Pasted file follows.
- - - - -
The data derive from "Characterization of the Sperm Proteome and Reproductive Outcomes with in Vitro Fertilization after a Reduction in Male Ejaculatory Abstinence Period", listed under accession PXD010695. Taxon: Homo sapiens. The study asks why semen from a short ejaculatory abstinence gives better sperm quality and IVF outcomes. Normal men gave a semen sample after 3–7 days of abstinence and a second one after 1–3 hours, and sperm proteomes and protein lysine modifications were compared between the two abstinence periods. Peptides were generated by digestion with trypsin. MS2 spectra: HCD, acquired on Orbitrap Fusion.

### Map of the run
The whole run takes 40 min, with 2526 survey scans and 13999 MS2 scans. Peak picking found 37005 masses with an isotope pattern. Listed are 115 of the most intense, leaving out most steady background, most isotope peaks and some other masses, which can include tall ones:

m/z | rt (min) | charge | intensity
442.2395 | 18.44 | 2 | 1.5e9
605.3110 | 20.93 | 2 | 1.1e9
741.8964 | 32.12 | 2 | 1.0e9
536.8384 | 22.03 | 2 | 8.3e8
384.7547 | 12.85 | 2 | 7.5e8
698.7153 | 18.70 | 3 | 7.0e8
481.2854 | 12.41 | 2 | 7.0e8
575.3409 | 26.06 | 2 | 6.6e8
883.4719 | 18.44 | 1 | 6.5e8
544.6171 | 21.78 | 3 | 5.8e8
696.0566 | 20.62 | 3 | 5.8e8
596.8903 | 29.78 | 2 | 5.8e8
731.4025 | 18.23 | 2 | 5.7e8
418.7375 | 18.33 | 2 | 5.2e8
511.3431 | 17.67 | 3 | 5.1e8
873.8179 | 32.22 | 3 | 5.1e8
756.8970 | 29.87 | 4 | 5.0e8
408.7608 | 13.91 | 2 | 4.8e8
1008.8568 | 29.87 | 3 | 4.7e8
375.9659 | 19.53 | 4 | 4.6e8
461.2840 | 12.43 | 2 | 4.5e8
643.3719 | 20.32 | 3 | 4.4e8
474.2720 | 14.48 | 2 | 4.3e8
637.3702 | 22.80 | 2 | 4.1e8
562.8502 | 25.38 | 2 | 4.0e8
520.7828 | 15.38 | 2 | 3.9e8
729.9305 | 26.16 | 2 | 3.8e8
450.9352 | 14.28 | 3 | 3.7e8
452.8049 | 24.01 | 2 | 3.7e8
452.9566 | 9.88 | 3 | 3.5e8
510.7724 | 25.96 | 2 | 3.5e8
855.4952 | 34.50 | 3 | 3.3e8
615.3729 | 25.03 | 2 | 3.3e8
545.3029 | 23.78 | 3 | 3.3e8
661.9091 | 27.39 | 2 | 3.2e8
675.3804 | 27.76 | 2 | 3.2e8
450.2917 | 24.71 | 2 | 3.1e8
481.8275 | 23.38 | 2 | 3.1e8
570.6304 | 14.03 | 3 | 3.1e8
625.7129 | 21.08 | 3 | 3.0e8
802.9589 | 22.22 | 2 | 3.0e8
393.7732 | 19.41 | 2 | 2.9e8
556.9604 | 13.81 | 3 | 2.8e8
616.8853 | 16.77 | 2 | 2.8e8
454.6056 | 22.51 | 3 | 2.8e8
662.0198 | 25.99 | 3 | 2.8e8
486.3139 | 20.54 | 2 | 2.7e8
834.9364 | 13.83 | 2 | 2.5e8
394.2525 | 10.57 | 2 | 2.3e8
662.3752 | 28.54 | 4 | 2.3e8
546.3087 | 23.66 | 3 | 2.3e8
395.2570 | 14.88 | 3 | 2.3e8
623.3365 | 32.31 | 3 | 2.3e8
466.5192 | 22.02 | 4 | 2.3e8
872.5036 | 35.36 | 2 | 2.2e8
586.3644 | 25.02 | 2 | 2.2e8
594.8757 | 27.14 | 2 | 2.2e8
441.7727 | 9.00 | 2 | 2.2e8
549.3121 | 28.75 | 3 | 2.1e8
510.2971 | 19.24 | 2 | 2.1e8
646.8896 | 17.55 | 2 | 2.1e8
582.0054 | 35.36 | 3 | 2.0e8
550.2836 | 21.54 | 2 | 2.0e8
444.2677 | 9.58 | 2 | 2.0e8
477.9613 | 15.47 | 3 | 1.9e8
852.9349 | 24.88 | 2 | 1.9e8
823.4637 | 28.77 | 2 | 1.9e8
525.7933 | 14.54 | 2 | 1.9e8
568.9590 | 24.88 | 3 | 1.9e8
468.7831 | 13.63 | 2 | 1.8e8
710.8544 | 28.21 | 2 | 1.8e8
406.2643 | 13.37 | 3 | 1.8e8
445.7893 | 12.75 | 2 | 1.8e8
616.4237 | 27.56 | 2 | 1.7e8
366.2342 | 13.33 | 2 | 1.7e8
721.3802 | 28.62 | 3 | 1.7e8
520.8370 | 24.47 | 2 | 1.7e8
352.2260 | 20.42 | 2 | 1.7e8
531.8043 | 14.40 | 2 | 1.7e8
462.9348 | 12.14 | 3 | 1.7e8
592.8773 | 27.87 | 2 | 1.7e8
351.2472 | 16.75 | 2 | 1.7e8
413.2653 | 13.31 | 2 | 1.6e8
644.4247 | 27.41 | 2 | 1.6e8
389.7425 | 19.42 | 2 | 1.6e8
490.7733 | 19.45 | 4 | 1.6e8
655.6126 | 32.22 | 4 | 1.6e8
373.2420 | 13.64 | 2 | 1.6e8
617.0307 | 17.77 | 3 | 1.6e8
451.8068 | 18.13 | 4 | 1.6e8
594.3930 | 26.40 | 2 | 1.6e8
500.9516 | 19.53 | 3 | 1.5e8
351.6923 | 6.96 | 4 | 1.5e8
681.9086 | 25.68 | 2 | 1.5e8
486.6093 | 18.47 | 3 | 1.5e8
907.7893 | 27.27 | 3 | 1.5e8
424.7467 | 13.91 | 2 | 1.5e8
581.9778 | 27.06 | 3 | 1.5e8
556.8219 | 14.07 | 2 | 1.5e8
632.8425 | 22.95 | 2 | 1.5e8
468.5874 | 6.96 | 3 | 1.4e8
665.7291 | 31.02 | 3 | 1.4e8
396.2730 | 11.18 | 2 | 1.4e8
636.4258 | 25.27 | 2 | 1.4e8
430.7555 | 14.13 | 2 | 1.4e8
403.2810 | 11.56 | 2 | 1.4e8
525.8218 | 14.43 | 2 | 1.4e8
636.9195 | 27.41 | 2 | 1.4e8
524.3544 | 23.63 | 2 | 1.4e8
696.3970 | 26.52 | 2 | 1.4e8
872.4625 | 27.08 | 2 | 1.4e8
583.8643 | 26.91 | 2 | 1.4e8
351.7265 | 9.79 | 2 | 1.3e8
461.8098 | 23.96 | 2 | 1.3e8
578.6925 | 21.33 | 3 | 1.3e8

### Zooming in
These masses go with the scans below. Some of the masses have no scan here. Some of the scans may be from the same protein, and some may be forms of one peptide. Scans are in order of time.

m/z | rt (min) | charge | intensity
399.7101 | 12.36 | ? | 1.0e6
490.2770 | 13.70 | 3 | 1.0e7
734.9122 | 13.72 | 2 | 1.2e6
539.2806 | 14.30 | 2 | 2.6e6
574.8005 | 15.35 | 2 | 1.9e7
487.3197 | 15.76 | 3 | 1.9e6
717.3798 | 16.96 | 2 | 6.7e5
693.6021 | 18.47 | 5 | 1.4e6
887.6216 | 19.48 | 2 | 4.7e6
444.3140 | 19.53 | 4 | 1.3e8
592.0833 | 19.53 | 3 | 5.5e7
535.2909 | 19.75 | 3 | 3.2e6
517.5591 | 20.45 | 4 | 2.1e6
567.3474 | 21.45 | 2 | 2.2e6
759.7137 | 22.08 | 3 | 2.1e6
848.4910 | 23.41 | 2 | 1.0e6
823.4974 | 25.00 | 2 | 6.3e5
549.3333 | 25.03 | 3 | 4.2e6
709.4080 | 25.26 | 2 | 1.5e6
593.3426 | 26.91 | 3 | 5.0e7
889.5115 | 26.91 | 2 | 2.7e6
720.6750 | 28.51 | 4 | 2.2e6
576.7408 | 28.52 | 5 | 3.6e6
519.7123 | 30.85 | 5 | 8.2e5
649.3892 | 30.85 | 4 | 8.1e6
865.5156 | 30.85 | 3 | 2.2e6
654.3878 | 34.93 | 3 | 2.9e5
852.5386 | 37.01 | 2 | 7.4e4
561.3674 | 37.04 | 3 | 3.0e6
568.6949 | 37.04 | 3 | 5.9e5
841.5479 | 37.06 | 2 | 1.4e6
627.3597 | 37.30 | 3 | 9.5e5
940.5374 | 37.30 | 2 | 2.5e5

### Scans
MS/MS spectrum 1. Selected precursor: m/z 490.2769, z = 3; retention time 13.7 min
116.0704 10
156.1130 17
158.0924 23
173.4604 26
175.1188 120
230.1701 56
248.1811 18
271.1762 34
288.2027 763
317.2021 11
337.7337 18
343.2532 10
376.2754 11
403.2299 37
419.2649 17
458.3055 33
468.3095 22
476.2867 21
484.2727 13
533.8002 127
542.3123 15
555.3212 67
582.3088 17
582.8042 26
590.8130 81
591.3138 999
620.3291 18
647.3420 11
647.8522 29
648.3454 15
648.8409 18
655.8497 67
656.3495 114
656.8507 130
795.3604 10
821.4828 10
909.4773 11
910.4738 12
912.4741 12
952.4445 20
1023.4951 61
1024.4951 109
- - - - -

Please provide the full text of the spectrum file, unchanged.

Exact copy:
The data derive from "Characterization of the Sperm Proteome and Reproductive Outcomes with in Vitro Fertilization after a Reduction in Male Ejaculatory Abstinence Period", listed under accession PXD010695. Taxon: Homo sapiens. The study asks why semen from a short ejaculatory abstinence gives better sperm quality and IVF outcomes. Normal men gave a semen sample after 3–7 days of abstinence and a second one after 1–3 hours, and sperm proteomes and protein lysine modifications were compared between the two abstinence periods. Peptides were generated by digestion with trypsin. MS2 spectra: HCD, acquired on Orbitrap Fusion.

### Map of the run
The whole run takes 40 min, with 2526 survey scans and 13999 MS2 scans. Peak picking found 37005 masses with an isotope pattern. Listed are 115 of the most intense, leaving out most steady background, most isotope peaks and some other masses, which can include tall ones:

m/z | rt (min) | charge | intensity
442.2395 | 18.44 | 2 | 1.5e9
605.3110 | 20.93 | 2 | 1.1e9
741.8964 | 32.12 | 2 | 1.0e9
536.8384 | 22.03 | 2 | 8.3e8
384.7547 | 12.85 | 2 | 7.5e8
698.7153 | 18.70 | 3 | 7.0e8
481.2854 | 12.41 | 2 | 7.0e8
575.3409 | 26.06 | 2 | 6.6e8
883.4719 | 18.44 | 1 | 6.5e8
544.6171 | 21.78 | 3 | 5.8e8
696.0566 | 20.62 | 3 | 5.8e8
596.8903 | 29.78 | 2 | 5.8e8
731.4025 | 18.23 | 2 | 5.7e8
418.7375 | 18.33 | 2 | 5.2e8
511.3431 | 17.67 | 3 | 5.1e8
873.8179 | 32.22 | 3 | 5.1e8
756.8970 | 29.87 | 4 | 5.0e8
408.7608 | 13.91 | 2 | 4.8e8
1008.8568 | 29.87 | 3 | 4.7e8
375.9659 | 19.53 | 4 | 4.6e8
461.2840 | 12.43 | 2 | 4.5e8
643.3719 | 20.32 | 3 | 4.4e8
474.2720 | 14.48 | 2 | 4.3e8
637.3702 | 22.80 | 2 | 4.1e8
562.8502 | 25.38 | 2 | 4.0e8
520.7828 | 15.38 | 2 | 3.9e8
729.9305 | 26.16 | 2 | 3.8e8
450.9352 | 14.28 | 3 | 3.7e8
452.8049 | 24.01 | 2 | 3.7e8
452.9566 | 9.88 | 3 | 3.5e8
510.7724 | 25.96 | 2 | 3.5e8
855.4952 | 34.50 | 3 | 3.3e8
615.3729 | 25.03 | 2 | 3.3e8
545.3029 | 23.78 | 3 | 3.3e8
661.9091 | 27.39 | 2 | 3.2e8
675.3804 | 27.76 | 2 | 3.2e8
450.2917 | 24.71 | 2 | 3.1e8
481.8275 | 23.38 | 2 | 3.1e8
570.6304 | 14.03 | 3 | 3.1e8
625.7129 | 21.08 | 3 | 3.0e8
802.9589 | 22.22 | 2 | 3.0e8
393.7732 | 19.41 | 2 | 2.9e8
556.9604 | 13.81 | 3 | 2.8e8
616.8853 | 16.77 | 2 | 2.8e8
454.6056 | 22.51 | 3 | 2.8e8
662.0198 | 25.99 | 3 | 2.8e8
486.3139 | 20.54 | 2 | 2.7e8
834.9364 | 13.83 | 2 | 2.5e8
394.2525 | 10.57 | 2 | 2.3e8
662.3752 | 28.54 | 4 | 2.3e8
546.3087 | 23.66 | 3 | 2.3e8
395.2570 | 14.88 | 3 | 2.3e8
623.3365 | 32.31 | 3 | 2.3e8
466.5192 | 22.02 | 4 | 2.3e8
872.5036 | 35.36 | 2 | 2.2e8
586.3644 | 25.02 | 2 | 2.2e8
594.8757 | 27.14 | 2 | 2.2e8
441.7727 | 9.00 | 2 | 2.2e8
549.3121 | 28.75 | 3 | 2.1e8
510.2971 | 19.24 | 2 | 2.1e8
646.8896 | 17.55 | 2 | 2.1e8
582.0054 | 35.36 | 3 | 2.0e8
550.2836 | 21.54 | 2 | 2.0e8
444.2677 | 9.58 | 2 | 2.0e8
477.9613 | 15.47 | 3 | 1.9e8
852.9349 | 24.88 | 2 | 1.9e8
823.4637 | 28.77 | 2 | 1.9e8
525.7933 | 14.54 | 2 | 1.9e8
568.9590 | 24.88 | 3 | 1.9e8
468.7831 | 13.63 | 2 | 1.8e8
710.8544 | 28.21 | 2 | 1.8e8
406.2643 | 13.37 | 3 | 1.8e8
445.7893 | 12.75 | 2 | 1.8e8
616.4237 | 27.56 | 2 | 1.7e8
366.2342 | 13.33 | 2 | 1.7e8
721.3802 | 28.62 | 3 | 1.7e8
520.8370 | 24.47 | 2 | 1.7e8
352.2260 | 20.42 | 2 | 1.7e8
531.8043 | 14.40 | 2 | 1.7e8
462.9348 | 12.14 | 3 | 1.7e8
592.8773 | 27.87 | 2 | 1.7e8
351.2472 | 16.75 | 2 | 1.7e8
413.2653 | 13.31 | 2 | 1.6e8
644.4247 | 27.41 | 2 | 1.6e8
389.7425 | 19.42 | 2 | 1.6e8
490.7733 | 19.45 | 4 | 1.6e8
655.6126 | 32.22 | 4 | 1.6e8
373.2420 | 13.64 | 2 | 1.6e8
617.0307 | 17.77 | 3 | 1.6e8
451.8068 | 18.13 | 4 | 1.6e8
594.3930 | 26.40 | 2 | 1.6e8
500.9516 | 19.53 | 3 | 1.5e8
351.6923 | 6.96 | 4 | 1.5e8
681.9086 | 25.68 | 2 | 1.5e8
486.6093 | 18.47 | 3 | 1.5e8
907.7893 | 27.27 | 3 | 1.5e8
424.7467 | 13.91 | 2 | 1.5e8
581.9778 | 27.06 | 3 | 1.5e8
556.8219 | 14.07 | 2 | 1.5e8
632.8425 | 22.95 | 2 | 1.5e8
468.5874 | 6.96 | 3 | 1.4e8
665.7291 | 31.02 | 3 | 1.4e8
396.2730 | 11.18 | 2 | 1.4e8
636.4258 | 25.27 | 2 | 1.4e8
430.7555 | 14.13 | 2 | 1.4e8
403.2810 | 11.56 | 2 | 1.4e8
525.8218 | 14.43 | 2 | 1.4e8
636.9195 | 27.41 | 2 | 1.4e8
524.3544 | 23.63 | 2 | 1.4e8
696.3970 | 26.52 | 2 | 1.4e8
872.4625 | 27.08 | 2 | 1.4e8
583.8643 | 26.91 | 2 | 1.4e8
351.7265 | 9.79 | 2 | 1.3e8
461.8098 | 23.96 | 2 | 1.3e8
578.6925 | 21.33 | 3 | 1.3e8

### Zooming in
These masses go with the scans below. Some of the masses have no scan here. Some of the scans may be from the same protein, and some may be forms of one peptide. Scans are in order of time.

m/z | rt (min) | charge | intensity
399.7101 | 12.36 | ? | 1.0e6
490.2770 | 13.70 | 3 | 1.0e7
734.9122 | 13.72 | 2 | 1.2e6
539.2806 | 14.30 | 2 | 2.6e6
574.8005 | 15.35 | 2 | 1.9e7
487.3197 | 15.76 | 3 | 1.9e6
717.3798 | 16.96 | 2 | 6.7e5
693.6021 | 18.47 | 5 | 1.4e6
887.6216 | 19.48 | 2 | 4.7e6
444.3140 | 19.53 | 4 | 1.3e8
592.0833 | 19.53 | 3 | 5.5e7
535.2909 | 19.75 | 3 | 3.2e6
517.5591 | 20.45 | 4 | 2.1e6
567.3474 | 21.45 | 2 | 2.2e6
759.7137 | 22.08 | 3 | 2.1e6
848.4910 | 23.41 | 2 | 1.0e6
823.4974 | 25.00 | 2 | 6.3e5
549.3333 | 25.03 | 3 | 4.2e6
709.4080 | 25.26 | 2 | 1.5e6
593.3426 | 26.91 | 3 | 5.0e7
889.5115 | 26.91 | 2 | 2.7e6
720.6750 | 28.51 | 4 | 2.2e6
576.7408 | 28.52 | 5 | 3.6e6
519.7123 | 30.85 | 5 | 8.2e5
649.3892 | 30.85 | 4 | 8.1e6
865.5156 | 30.85 | 3 | 2.2e6
654.3878 | 34.93 | 3 | 2.9e5
852.5386 | 37.01 | 2 | 7.4e4
561.3674 | 37.04 | 3 | 3.0e6
568.6949 | 37.04 | 3 | 5.9e5
841.5479 | 37.06 | 2 | 1.4e6
627.3597 | 37.30 | 3 | 9.5e5
940.5374 | 37.30 | 2 | 2.5e5

### Scans
MS/MS spectrum 1. Selected precursor: m/z 490.2769, z = 3; retention time 13.7 min
116.0704 10
156.1130 17
158.0924 23
173.4604 26
175.1188 120
230.1701 56
248.1811 18
271.1762 34
288.2027 763
317.2021 11
337.7337 18
343.2532 10
376.2754 11
403.2299 37
419.2649 17
458.3055 33
468.3095 22
476.2867 21
484.2727 13
533.8002 127
542.3123 15
555.3212 67
582.3088 17
582.8042 26
590.8130 81
591.3138 999
620.3291 18
647.3420 11
647.8522 29
648.3454 15
648.8409 18
655.8497 67
656.3495 114
656.8507 130
795.3604 10
821.4828 10
909.4773 11
910.4738 12
912.4741 12
952.4445 20
1023.4951 61
1024.4951 109